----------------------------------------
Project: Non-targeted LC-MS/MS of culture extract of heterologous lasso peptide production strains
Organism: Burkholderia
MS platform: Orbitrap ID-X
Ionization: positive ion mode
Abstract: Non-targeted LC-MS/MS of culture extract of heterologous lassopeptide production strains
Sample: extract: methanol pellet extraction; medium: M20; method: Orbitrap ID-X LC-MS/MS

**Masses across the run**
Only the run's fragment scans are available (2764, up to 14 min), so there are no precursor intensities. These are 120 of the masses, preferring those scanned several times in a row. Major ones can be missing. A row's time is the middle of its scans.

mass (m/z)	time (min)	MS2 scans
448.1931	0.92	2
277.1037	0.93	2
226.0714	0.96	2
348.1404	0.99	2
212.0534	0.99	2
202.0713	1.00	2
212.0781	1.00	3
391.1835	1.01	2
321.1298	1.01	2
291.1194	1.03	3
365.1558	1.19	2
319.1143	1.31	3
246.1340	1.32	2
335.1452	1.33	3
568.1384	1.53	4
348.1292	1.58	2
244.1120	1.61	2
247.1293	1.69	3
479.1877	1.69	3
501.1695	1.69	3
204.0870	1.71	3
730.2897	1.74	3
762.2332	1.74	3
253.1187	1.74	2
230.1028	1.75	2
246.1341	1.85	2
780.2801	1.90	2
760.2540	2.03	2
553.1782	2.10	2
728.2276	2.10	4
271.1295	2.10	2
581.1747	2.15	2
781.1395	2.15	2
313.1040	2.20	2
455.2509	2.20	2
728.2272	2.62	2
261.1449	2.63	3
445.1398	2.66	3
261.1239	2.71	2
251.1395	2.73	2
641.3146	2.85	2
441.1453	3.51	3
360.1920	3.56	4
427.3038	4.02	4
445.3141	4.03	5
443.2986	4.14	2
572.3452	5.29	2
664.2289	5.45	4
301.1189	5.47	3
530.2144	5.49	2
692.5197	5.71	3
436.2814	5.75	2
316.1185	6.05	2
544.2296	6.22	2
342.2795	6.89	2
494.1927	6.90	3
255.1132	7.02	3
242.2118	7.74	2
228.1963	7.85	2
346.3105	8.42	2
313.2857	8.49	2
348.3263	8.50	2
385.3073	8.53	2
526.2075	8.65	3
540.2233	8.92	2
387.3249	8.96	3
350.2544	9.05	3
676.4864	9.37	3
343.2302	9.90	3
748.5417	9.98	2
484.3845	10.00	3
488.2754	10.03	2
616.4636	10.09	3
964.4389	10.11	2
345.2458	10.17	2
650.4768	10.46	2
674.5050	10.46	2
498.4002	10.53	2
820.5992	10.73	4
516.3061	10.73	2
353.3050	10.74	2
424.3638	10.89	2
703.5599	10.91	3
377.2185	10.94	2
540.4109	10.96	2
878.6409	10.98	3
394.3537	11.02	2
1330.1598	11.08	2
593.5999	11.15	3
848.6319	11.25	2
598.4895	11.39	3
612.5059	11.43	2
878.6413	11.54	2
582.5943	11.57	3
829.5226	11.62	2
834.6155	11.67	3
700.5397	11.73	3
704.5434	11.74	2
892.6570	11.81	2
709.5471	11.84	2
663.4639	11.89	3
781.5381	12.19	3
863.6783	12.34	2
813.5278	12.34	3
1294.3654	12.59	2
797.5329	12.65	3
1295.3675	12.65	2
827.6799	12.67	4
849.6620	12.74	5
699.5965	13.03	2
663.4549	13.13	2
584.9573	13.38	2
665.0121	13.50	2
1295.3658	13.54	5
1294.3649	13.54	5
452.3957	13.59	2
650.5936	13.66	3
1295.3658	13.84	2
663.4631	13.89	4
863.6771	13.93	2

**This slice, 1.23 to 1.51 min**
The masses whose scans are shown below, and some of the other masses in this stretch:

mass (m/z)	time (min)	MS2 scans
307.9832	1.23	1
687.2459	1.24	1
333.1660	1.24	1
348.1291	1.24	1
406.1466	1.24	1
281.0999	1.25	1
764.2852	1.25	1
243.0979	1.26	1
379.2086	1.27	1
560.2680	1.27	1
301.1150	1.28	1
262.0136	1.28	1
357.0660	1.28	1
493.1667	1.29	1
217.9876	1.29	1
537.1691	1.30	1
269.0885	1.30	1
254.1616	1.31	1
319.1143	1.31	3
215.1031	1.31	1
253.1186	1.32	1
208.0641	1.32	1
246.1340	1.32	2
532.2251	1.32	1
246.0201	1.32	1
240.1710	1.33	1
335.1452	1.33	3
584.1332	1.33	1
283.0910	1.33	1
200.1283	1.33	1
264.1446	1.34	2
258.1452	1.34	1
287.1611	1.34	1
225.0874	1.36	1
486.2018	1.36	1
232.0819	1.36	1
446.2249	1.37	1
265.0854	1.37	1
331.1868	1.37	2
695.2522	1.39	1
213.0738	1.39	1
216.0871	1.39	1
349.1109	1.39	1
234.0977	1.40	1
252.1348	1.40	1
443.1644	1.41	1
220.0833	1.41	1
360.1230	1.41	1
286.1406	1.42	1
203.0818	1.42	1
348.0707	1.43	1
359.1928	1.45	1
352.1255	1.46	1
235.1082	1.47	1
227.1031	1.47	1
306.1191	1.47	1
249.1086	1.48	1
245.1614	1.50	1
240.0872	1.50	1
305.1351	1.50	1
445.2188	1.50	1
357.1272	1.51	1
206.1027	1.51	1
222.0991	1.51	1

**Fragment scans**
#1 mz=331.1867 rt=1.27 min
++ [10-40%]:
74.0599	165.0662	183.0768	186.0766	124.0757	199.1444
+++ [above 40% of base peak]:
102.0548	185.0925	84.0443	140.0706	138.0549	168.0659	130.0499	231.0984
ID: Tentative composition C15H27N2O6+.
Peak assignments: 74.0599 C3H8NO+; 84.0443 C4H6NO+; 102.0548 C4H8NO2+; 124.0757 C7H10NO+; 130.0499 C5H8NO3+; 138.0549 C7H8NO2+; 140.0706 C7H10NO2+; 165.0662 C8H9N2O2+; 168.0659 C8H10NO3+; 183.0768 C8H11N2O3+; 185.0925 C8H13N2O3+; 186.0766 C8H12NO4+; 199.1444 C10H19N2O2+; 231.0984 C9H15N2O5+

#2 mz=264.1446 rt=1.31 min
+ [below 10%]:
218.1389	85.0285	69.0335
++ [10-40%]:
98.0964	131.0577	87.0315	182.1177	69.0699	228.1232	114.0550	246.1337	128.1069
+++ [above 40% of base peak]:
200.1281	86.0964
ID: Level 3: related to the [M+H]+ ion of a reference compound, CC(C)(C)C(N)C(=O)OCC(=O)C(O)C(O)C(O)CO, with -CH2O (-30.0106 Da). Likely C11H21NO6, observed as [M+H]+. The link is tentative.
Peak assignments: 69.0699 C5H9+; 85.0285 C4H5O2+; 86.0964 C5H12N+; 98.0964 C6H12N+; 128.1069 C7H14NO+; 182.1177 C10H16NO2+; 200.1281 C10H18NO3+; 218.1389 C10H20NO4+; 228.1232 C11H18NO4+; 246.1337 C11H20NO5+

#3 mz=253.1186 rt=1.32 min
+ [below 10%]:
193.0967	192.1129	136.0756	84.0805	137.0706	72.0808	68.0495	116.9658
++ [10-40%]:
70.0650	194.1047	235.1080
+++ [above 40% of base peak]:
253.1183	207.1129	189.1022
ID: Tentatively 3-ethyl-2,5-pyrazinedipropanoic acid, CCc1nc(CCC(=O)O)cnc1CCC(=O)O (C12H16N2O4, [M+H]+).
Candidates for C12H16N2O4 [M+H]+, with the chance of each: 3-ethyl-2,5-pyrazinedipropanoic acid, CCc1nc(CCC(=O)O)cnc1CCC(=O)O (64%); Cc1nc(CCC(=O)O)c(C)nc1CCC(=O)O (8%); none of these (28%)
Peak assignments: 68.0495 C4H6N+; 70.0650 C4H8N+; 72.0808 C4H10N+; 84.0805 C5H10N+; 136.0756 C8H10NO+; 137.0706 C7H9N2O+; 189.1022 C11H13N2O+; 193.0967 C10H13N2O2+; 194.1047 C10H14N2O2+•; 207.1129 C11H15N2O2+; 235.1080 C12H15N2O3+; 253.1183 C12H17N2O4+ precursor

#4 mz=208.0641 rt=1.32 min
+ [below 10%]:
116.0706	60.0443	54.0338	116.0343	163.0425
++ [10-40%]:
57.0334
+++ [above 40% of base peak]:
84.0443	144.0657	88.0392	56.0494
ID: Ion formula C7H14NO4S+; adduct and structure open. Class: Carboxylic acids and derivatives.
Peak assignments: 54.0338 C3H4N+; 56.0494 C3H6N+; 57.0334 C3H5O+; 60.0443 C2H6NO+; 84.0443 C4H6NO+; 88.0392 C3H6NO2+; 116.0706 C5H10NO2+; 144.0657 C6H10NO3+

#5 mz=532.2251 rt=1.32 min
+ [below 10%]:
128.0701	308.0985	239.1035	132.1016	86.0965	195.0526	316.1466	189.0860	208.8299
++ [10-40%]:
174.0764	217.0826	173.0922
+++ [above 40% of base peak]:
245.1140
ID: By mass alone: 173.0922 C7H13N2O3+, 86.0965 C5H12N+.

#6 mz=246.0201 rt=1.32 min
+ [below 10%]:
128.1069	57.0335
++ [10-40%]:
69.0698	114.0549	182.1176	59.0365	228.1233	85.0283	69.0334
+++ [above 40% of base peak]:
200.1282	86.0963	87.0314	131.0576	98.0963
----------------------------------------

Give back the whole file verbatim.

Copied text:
Project: Non-targeted LC-MS/MS of culture extract of heterologous lasso peptide production strains
Organism: Burkholderia
MS platform: Orbitrap ID-X
Ionization: positive ion mode
Abstract: Non-targeted LC-MS/MS of culture extract of heterologous lassopeptide production strains
Sample: extract: methanol pellet extraction; medium: M20; method: Orbitrap ID-X LC-MS/MS

**Masses across the run**
Only the run's fragment scans are available (2764, up to 14 min), so there are no precursor intensities. These are 120 of the masses, preferring those scanned several times in a row. Major ones can be missing. A row's time is the middle of its scans.

mass (m/z)	time (min)	MS2 scans
448.1931	0.92	2
277.1037	0.93	2
226.0714	0.96	2
348.1404	0.99	2
212.0534	0.99	2
202.0713	1.00	2
212.0781	1.00	3
391.1835	1.01	2
321.1298	1.01	2
291.1194	1.03	3
365.1558	1.19	2
319.1143	1.31	3
246.1340	1.32	2
335.1452	1.33	3
568.1384	1.53	4
348.1292	1.58	2
244.1120	1.61	2
247.1293	1.69	3
479.1877	1.69	3
501.1695	1.69	3
204.0870	1.71	3
730.2897	1.74	3
762.2332	1.74	3
253.1187	1.74	2
230.1028	1.75	2
246.1341	1.85	2
780.2801	1.90	2
760.2540	2.03	2
553.1782	2.10	2
728.2276	2.10	4
271.1295	2.10	2
581.1747	2.15	2
781.1395	2.15	2
313.1040	2.20	2
455.2509	2.20	2
728.2272	2.62	2
261.1449	2.63	3
445.1398	2.66	3
261.1239	2.71	2
251.1395	2.73	2
641.3146	2.85	2
441.1453	3.51	3
360.1920	3.56	4
427.3038	4.02	4
445.3141	4.03	5
443.2986	4.14	2
572.3452	5.29	2
664.2289	5.45	4
301.1189	5.47	3
530.2144	5.49	2
692.5197	5.71	3
436.2814	5.75	2
316.1185	6.05	2
544.2296	6.22	2
342.2795	6.89	2
494.1927	6.90	3
255.1132	7.02	3
242.2118	7.74	2
228.1963	7.85	2
346.3105	8.42	2
313.2857	8.49	2
348.3263	8.50	2
385.3073	8.53	2
526.2075	8.65	3
540.2233	8.92	2
387.3249	8.96	3
350.2544	9.05	3
676.4864	9.37	3
343.2302	9.90	3
748.5417	9.98	2
484.3845	10.00	3
488.2754	10.03	2
616.4636	10.09	3
964.4389	10.11	2
345.2458	10.17	2
650.4768	10.46	2
674.5050	10.46	2
498.4002	10.53	2
820.5992	10.73	4
516.3061	10.73	2
353.3050	10.74	2
424.3638	10.89	2
703.5599	10.91	3
377.2185	10.94	2
540.4109	10.96	2
878.6409	10.98	3
394.3537	11.02	2
1330.1598	11.08	2
593.5999	11.15	3
848.6319	11.25	2
598.4895	11.39	3
612.5059	11.43	2
878.6413	11.54	2
582.5943	11.57	3
829.5226	11.62	2
834.6155	11.67	3
700.5397	11.73	3
704.5434	11.74	2
892.6570	11.81	2
709.5471	11.84	2
663.4639	11.89	3
781.5381	12.19	3
863.6783	12.34	2
813.5278	12.34	3
1294.3654	12.59	2
797.5329	12.65	3
1295.3675	12.65	2
827.6799	12.67	4
849.6620	12.74	5
699.5965	13.03	2
663.4549	13.13	2
584.9573	13.38	2
665.0121	13.50	2
1295.3658	13.54	5
1294.3649	13.54	5
452.3957	13.59	2
650.5936	13.66	3
1295.3658	13.84	2
663.4631	13.89	4
863.6771	13.93	2

**This slice, 1.23 to 1.51 min**
The masses whose scans are shown below, and some of the other masses in this stretch:

mass (m/z)	time (min)	MS2 scans
307.9832	1.23	1
687.2459	1.24	1
333.1660	1.24	1
348.1291	1.24	1
406.1466	1.24	1
281.0999	1.25	1
764.2852	1.25	1
243.0979	1.26	1
379.2086	1.27	1
560.2680	1.27	1
301.1150	1.28	1
262.0136	1.28	1
357.0660	1.28	1
493.1667	1.29	1
217.9876	1.29	1
537.1691	1.30	1
269.0885	1.30	1
254.1616	1.31	1
319.1143	1.31	3
215.1031	1.31	1
253.1186	1.32	1
208.0641	1.32	1
246.1340	1.32	2
532.2251	1.32	1
246.0201	1.32	1
240.1710	1.33	1
335.1452	1.33	3
584.1332	1.33	1
283.0910	1.33	1
200.1283	1.33	1
264.1446	1.34	2
258.1452	1.34	1
287.1611	1.34	1
225.0874	1.36	1
486.2018	1.36	1
232.0819	1.36	1
446.2249	1.37	1
265.0854	1.37	1
331.1868	1.37	2
695.2522	1.39	1
213.0738	1.39	1
216.0871	1.39	1
349.1109	1.39	1
234.0977	1.40	1
252.1348	1.40	1
443.1644	1.41	1
220.0833	1.41	1
360.1230	1.41	1
286.1406	1.42	1
203.0818	1.42	1
348.0707	1.43	1
359.1928	1.45	1
352.1255	1.46	1
235.1082	1.47	1
227.1031	1.47	1
306.1191	1.47	1
249.1086	1.48	1
245.1614	1.50	1
240.0872	1.50	1
305.1351	1.50	1
445.2188	1.50	1
357.1272	1.51	1
206.1027	1.51	1
222.0991	1.51	1

**Fragment scans**
#1 mz=331.1867 rt=1.27 min
++ [10-40%]:
74.0599	165.0662	183.0768	186.0766	124.0757	199.1444
+++ [above 40% of base peak]:
102.0548	185.0925	84.0443	140.0706	138.0549	168.0659	130.0499	231.0984
ID: Tentative composition C15H27N2O6+.
Peak assignments: 74.0599 C3H8NO+; 84.0443 C4H6NO+; 102.0548 C4H8NO2+; 124.0757 C7H10NO+; 130.0499 C5H8NO3+; 138.0549 C7H8NO2+; 140.0706 C7H10NO2+; 165.0662 C8H9N2O2+; 168.0659 C8H10NO3+; 183.0768 C8H11N2O3+; 185.0925 C8H13N2O3+; 186.0766 C8H12NO4+; 199.1444 C10H19N2O2+; 231.0984 C9H15N2O5+

#2 mz=264.1446 rt=1.31 min
+ [below 10%]:
218.1389	85.0285	69.0335
++ [10-40%]:
98.0964	131.0577	87.0315	182.1177	69.0699	228.1232	114.0550	246.1337	128.1069
+++ [above 40% of base peak]:
200.1281	86.0964
ID: Level 3: related to the [M+H]+ ion of a reference compound, CC(C)(C)C(N)C(=O)OCC(=O)C(O)C(O)C(O)CO, with -CH2O (-30.0106 Da). Likely C11H21NO6, observed as [M+H]+. The link is tentative.
Peak assignments: 69.0699 C5H9+; 85.0285 C4H5O2+; 86.0964 C5H12N+; 98.0964 C6H12N+; 128.1069 C7H14NO+; 182.1177 C10H16NO2+; 200.1281 C10H18NO3+; 218.1389 C10H20NO4+; 228.1232 C11H18NO4+; 246.1337 C11H20NO5+

#3 mz=253.1186 rt=1.32 min
+ [below 10%]:
193.0967	192.1129	136.0756	84.0805	137.0706	72.0808	68.0495	116.9658
++ [10-40%]:
70.0650	194.1047	235.1080
+++ [above 40% of base peak]:
253.1183	207.1129	189.1022
ID: Tentatively 3-ethyl-2,5-pyrazinedipropanoic acid, CCc1nc(CCC(=O)O)cnc1CCC(=O)O (C12H16N2O4, [M+H]+).
Candidates for C12H16N2O4 [M+H]+, with the chance of each: 3-ethyl-2,5-pyrazinedipropanoic acid, CCc1nc(CCC(=O)O)cnc1CCC(=O)O (64%); Cc1nc(CCC(=O)O)c(C)nc1CCC(=O)O (8%); none of these (28%)
Peak assignments: 68.0495 C4H6N+; 70.0650 C4H8N+; 72.0808 C4H10N+; 84.0805 C5H10N+; 136.0756 C8H10NO+; 137.0706 C7H9N2O+; 189.1022 C11H13N2O+; 193.0967 C10H13N2O2+; 194.1047 C10H14N2O2+•; 207.1129 C11H15N2O2+; 235.1080 C12H15N2O3+; 253.1183 C12H17N2O4+ precursor

#4 mz=208.0641 rt=1.32 min
+ [below 10%]:
116.0706	60.0443	54.0338	116.0343	163.0425
++ [10-40%]:
57.0334
+++ [above 40% of base peak]:
84.0443	144.0657	88.0392	56.0494
ID: Ion formula C7H14NO4S+; adduct and structure open. Class: Carboxylic acids and derivatives.
Peak assignments: 54.0338 C3H4N+; 56.0494 C3H6N+; 57.0334 C3H5O+; 60.0443 C2H6NO+; 84.0443 C4H6NO+; 88.0392 C3H6NO2+; 116.0706 C5H10NO2+; 144.0657 C6H10NO3+

#5 mz=532.2251 rt=1.32 min
+ [below 10%]:
128.0701	308.0985	239.1035	132.1016	86.0965	195.0526	316.1466	189.0860	208.8299
++ [10-40%]:
174.0764	217.0826	173.0922
+++ [above 40% of base peak]:
245.1140
ID: By mass alone: 173.0922 C7H13N2O3+, 86.0965 C5H12N+.

#6 mz=246.0201 rt=1.32 min
+ [below 10%]:
128.1069	57.0335
++ [10-40%]:
69.0698	114.0549	182.1176	59.0365	228.1233	85.0283	69.0334
+++ [above 40% of base peak]:
200.1282	86.0963	87.0314	131.0576	98.0963